Hello, my name is***** and I have over 20 years of experience as a veterinarian. I am sorry that you have been waiting for a response, but your requested expert isn't online which delayed your question coming up on the list for all to answer. I would like to help if you are still interested in an opinion.
I understand that you are concerned about a lump that seems to increase and decrease in size near Hallie's whiskers.
There are oil and scent glands near the whiskers, so it is possible that this is related to a blocked duct that sometimes reopens, thus the decrease in size. As it refills it increases in size again.
Another possible cause is a benign growth called a histiocytoma. These growths pop up quickly, grow quickly for a month or so and then tend to regress and resolve on their own within 2 to 3 months. They are most common in young dogs on the face, ears and legs and paws. But older dogs can get them too and if they scratch them they may not resolve.
If the dog rubs them or scratches they will hang around longer or can get infected. If she is rubbing or scratching at it I would recommend an E-collar for her to try and stop her from scratching any more. If the bump doesn't resolve completely in 3 months it should be surgically removed as it is unlikely to go away on its own at that point and can lead to a secondary infection. You don't say how long this has been an issue for her, so if this has been long term, more than 6 months a histiocytoma is less likely.
The most likely possibility is a tumor called a mast cell tumor. These tumors do change in size rapidly if they are bumped or irritated. They will increase and decrease in size, but never fully resolve. They have variable degrees of malignancy, some can be treated with just surgical removal, some are quite aggressive and will spread deep into tissue and to local lymph nodes. The only way to know for sure how malignant the tumor is is to remove it and have it biopsied. Unfortunately those on the face and groin do tend to behave in a more malignant manner.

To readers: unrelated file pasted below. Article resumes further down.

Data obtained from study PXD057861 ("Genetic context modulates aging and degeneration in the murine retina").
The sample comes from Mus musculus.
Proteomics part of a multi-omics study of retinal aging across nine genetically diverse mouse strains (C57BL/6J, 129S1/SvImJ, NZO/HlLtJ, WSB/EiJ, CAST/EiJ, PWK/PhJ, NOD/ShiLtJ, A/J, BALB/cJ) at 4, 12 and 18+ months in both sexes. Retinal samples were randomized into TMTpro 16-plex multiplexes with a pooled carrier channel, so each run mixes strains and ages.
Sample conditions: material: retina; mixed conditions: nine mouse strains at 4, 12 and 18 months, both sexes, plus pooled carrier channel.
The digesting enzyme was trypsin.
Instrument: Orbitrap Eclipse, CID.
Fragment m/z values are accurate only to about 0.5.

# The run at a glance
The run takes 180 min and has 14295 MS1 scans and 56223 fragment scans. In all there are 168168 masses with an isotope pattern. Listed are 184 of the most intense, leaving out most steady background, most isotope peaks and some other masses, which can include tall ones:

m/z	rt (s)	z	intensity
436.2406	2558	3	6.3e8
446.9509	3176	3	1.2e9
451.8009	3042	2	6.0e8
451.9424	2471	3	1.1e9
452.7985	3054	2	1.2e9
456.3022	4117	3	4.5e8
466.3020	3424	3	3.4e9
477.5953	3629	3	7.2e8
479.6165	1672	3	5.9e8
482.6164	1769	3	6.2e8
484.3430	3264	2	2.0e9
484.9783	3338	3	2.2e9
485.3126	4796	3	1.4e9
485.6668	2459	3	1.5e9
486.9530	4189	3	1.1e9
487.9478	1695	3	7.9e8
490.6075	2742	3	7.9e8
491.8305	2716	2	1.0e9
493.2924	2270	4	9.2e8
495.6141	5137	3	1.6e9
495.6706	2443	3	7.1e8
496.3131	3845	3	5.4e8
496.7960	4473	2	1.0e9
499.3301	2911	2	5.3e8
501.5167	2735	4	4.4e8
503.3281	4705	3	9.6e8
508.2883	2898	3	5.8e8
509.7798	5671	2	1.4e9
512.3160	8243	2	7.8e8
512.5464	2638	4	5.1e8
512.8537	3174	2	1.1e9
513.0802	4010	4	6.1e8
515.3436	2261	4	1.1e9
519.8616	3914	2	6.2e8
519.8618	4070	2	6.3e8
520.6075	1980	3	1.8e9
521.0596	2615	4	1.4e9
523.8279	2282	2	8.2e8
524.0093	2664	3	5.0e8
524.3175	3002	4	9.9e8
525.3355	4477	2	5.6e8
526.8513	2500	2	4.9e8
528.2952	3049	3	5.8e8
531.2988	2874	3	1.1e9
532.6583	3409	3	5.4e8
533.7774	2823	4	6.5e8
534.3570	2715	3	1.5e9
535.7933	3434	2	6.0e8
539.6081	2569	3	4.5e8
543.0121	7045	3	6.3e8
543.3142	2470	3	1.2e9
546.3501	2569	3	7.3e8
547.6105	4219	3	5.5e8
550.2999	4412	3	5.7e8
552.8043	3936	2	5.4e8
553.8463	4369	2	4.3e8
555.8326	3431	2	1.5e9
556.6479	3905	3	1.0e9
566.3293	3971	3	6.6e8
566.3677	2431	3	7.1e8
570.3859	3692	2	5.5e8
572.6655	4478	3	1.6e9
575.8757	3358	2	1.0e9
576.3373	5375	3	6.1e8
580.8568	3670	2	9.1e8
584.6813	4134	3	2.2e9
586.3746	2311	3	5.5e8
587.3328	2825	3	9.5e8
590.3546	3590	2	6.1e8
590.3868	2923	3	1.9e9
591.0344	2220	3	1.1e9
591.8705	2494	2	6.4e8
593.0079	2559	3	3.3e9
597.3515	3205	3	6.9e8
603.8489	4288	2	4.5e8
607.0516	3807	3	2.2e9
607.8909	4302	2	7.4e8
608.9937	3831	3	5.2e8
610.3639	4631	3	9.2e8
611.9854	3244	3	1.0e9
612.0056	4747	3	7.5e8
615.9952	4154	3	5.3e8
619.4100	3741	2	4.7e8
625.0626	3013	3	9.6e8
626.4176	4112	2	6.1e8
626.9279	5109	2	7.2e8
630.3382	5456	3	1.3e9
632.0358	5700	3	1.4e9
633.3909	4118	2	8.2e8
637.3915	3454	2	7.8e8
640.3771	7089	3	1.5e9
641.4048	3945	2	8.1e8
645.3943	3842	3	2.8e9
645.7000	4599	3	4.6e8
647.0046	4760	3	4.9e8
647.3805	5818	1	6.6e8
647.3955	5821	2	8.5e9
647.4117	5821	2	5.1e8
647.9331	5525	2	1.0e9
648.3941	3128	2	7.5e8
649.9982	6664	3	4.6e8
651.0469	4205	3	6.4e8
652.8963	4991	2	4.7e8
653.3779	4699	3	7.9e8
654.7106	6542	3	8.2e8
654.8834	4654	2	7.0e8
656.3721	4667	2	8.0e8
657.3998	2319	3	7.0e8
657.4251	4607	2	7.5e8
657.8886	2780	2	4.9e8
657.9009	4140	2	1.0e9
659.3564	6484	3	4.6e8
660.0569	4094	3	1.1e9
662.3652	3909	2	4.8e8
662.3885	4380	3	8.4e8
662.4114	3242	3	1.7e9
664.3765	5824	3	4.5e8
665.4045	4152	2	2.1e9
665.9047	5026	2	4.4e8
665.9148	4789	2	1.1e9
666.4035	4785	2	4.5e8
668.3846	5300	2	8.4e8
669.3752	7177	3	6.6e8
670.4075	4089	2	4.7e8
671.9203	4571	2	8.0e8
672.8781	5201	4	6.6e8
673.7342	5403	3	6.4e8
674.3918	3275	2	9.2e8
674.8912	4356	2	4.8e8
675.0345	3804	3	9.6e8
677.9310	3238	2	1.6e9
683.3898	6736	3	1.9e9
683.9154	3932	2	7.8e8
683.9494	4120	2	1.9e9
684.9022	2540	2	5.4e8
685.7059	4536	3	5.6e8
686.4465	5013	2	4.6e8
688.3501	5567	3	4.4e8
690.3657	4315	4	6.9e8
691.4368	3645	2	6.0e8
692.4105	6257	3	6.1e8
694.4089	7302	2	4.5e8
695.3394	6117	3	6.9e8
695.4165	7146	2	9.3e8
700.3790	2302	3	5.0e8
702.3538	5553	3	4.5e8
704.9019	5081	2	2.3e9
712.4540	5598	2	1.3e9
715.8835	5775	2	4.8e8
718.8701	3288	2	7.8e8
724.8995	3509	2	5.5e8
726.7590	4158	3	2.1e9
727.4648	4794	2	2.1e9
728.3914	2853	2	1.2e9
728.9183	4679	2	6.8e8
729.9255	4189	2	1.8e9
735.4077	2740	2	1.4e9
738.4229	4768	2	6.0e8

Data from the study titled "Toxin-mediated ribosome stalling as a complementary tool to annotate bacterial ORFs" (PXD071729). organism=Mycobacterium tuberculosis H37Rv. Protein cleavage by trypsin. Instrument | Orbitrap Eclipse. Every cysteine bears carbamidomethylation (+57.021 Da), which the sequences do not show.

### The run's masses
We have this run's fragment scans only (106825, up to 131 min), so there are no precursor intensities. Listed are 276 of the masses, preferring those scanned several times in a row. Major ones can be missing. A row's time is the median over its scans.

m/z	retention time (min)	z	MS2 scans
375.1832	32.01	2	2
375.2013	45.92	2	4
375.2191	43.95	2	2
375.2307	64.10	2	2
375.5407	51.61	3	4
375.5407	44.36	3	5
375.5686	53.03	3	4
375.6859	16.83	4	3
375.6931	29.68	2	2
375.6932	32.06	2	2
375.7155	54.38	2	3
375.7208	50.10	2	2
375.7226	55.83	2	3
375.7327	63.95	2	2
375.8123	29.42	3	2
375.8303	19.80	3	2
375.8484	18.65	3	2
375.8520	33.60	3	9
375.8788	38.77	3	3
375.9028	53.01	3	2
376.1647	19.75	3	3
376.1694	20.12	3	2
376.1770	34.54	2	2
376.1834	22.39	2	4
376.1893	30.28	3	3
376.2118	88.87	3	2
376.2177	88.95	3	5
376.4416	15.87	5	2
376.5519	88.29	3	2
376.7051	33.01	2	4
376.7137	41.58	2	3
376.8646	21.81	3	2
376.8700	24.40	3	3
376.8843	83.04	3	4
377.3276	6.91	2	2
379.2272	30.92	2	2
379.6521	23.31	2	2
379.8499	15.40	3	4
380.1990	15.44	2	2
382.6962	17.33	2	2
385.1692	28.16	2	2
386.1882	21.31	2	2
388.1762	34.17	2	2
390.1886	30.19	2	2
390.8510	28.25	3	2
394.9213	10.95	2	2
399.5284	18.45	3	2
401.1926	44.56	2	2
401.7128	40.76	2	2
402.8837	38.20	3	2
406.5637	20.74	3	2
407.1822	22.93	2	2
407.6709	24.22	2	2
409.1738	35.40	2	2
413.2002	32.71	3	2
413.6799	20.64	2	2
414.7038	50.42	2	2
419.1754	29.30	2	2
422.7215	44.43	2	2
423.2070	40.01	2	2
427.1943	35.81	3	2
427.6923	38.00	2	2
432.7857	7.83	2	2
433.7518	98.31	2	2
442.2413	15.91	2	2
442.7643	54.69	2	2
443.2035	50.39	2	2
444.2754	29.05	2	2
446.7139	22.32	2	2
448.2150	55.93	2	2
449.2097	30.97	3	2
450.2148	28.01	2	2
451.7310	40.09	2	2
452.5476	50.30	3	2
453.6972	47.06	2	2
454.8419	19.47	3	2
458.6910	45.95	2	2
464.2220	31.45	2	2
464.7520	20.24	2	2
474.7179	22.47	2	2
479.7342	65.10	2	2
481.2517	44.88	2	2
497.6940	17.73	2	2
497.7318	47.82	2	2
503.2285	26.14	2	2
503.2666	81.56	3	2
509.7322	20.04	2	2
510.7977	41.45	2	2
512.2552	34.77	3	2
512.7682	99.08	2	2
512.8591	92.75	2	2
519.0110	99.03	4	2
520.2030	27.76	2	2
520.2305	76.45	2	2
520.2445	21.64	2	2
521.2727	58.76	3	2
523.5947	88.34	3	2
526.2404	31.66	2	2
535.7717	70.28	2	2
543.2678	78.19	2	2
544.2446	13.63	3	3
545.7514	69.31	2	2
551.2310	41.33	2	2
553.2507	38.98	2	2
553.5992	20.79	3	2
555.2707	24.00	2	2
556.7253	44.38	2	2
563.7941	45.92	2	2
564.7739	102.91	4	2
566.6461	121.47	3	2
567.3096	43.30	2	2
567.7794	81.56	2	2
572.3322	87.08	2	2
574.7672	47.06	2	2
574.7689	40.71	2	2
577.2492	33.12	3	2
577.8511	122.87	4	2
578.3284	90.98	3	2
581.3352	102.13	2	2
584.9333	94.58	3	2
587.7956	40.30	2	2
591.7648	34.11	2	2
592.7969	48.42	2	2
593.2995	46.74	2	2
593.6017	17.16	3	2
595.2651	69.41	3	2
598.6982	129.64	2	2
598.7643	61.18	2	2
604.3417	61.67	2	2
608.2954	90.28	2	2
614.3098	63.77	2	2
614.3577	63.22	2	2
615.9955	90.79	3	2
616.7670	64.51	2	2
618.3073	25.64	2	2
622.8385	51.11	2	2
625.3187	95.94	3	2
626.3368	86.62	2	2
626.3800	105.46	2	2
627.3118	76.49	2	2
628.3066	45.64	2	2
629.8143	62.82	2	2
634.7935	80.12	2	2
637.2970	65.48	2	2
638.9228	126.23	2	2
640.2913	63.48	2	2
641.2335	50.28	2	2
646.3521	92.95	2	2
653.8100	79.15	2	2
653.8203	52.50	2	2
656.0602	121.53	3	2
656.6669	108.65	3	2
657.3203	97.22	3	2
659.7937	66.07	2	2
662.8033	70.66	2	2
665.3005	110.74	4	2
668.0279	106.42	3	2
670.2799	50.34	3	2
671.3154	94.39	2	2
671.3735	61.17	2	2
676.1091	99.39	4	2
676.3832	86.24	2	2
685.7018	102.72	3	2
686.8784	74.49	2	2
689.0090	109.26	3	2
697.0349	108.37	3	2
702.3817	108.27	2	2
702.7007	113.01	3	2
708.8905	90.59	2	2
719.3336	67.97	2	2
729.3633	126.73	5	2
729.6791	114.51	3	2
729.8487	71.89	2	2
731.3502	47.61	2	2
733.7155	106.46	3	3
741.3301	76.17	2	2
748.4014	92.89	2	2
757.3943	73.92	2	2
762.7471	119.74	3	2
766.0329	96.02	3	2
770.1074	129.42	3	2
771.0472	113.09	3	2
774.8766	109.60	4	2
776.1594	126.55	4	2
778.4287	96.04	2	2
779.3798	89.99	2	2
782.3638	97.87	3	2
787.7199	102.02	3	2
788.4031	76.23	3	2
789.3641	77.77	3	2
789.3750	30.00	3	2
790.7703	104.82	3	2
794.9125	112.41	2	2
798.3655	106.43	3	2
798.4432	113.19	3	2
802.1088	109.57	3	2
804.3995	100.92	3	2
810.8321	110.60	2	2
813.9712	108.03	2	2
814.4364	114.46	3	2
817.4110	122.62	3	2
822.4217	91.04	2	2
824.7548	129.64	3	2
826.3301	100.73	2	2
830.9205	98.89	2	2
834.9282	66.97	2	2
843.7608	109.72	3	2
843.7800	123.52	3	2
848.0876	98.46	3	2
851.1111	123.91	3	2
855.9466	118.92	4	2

Other tumors that are possible but much less likely, include a basal cell tumor (these are much less common in dogs then in people) or a melanoma. Melanomas tend to be fairly benign behaving in the skin in dogs and respond to surgical removal. A plasma cell tumor is another possibility. None of these will increase or decrease in size however.
Of all of these tumors none resolve completely on their own except a histiocytoma. Mast cell tumors will change in size if they are bumped, and then go down slightly in size but never fully resolve on their own.
I recommend that your veterinarian perform a fine needle aspirate on the bump. He or she puts a tiny needle in the bump, draws cells out, and looks at the cells under the microscope to identify them.
Please let me know if you have any further questions.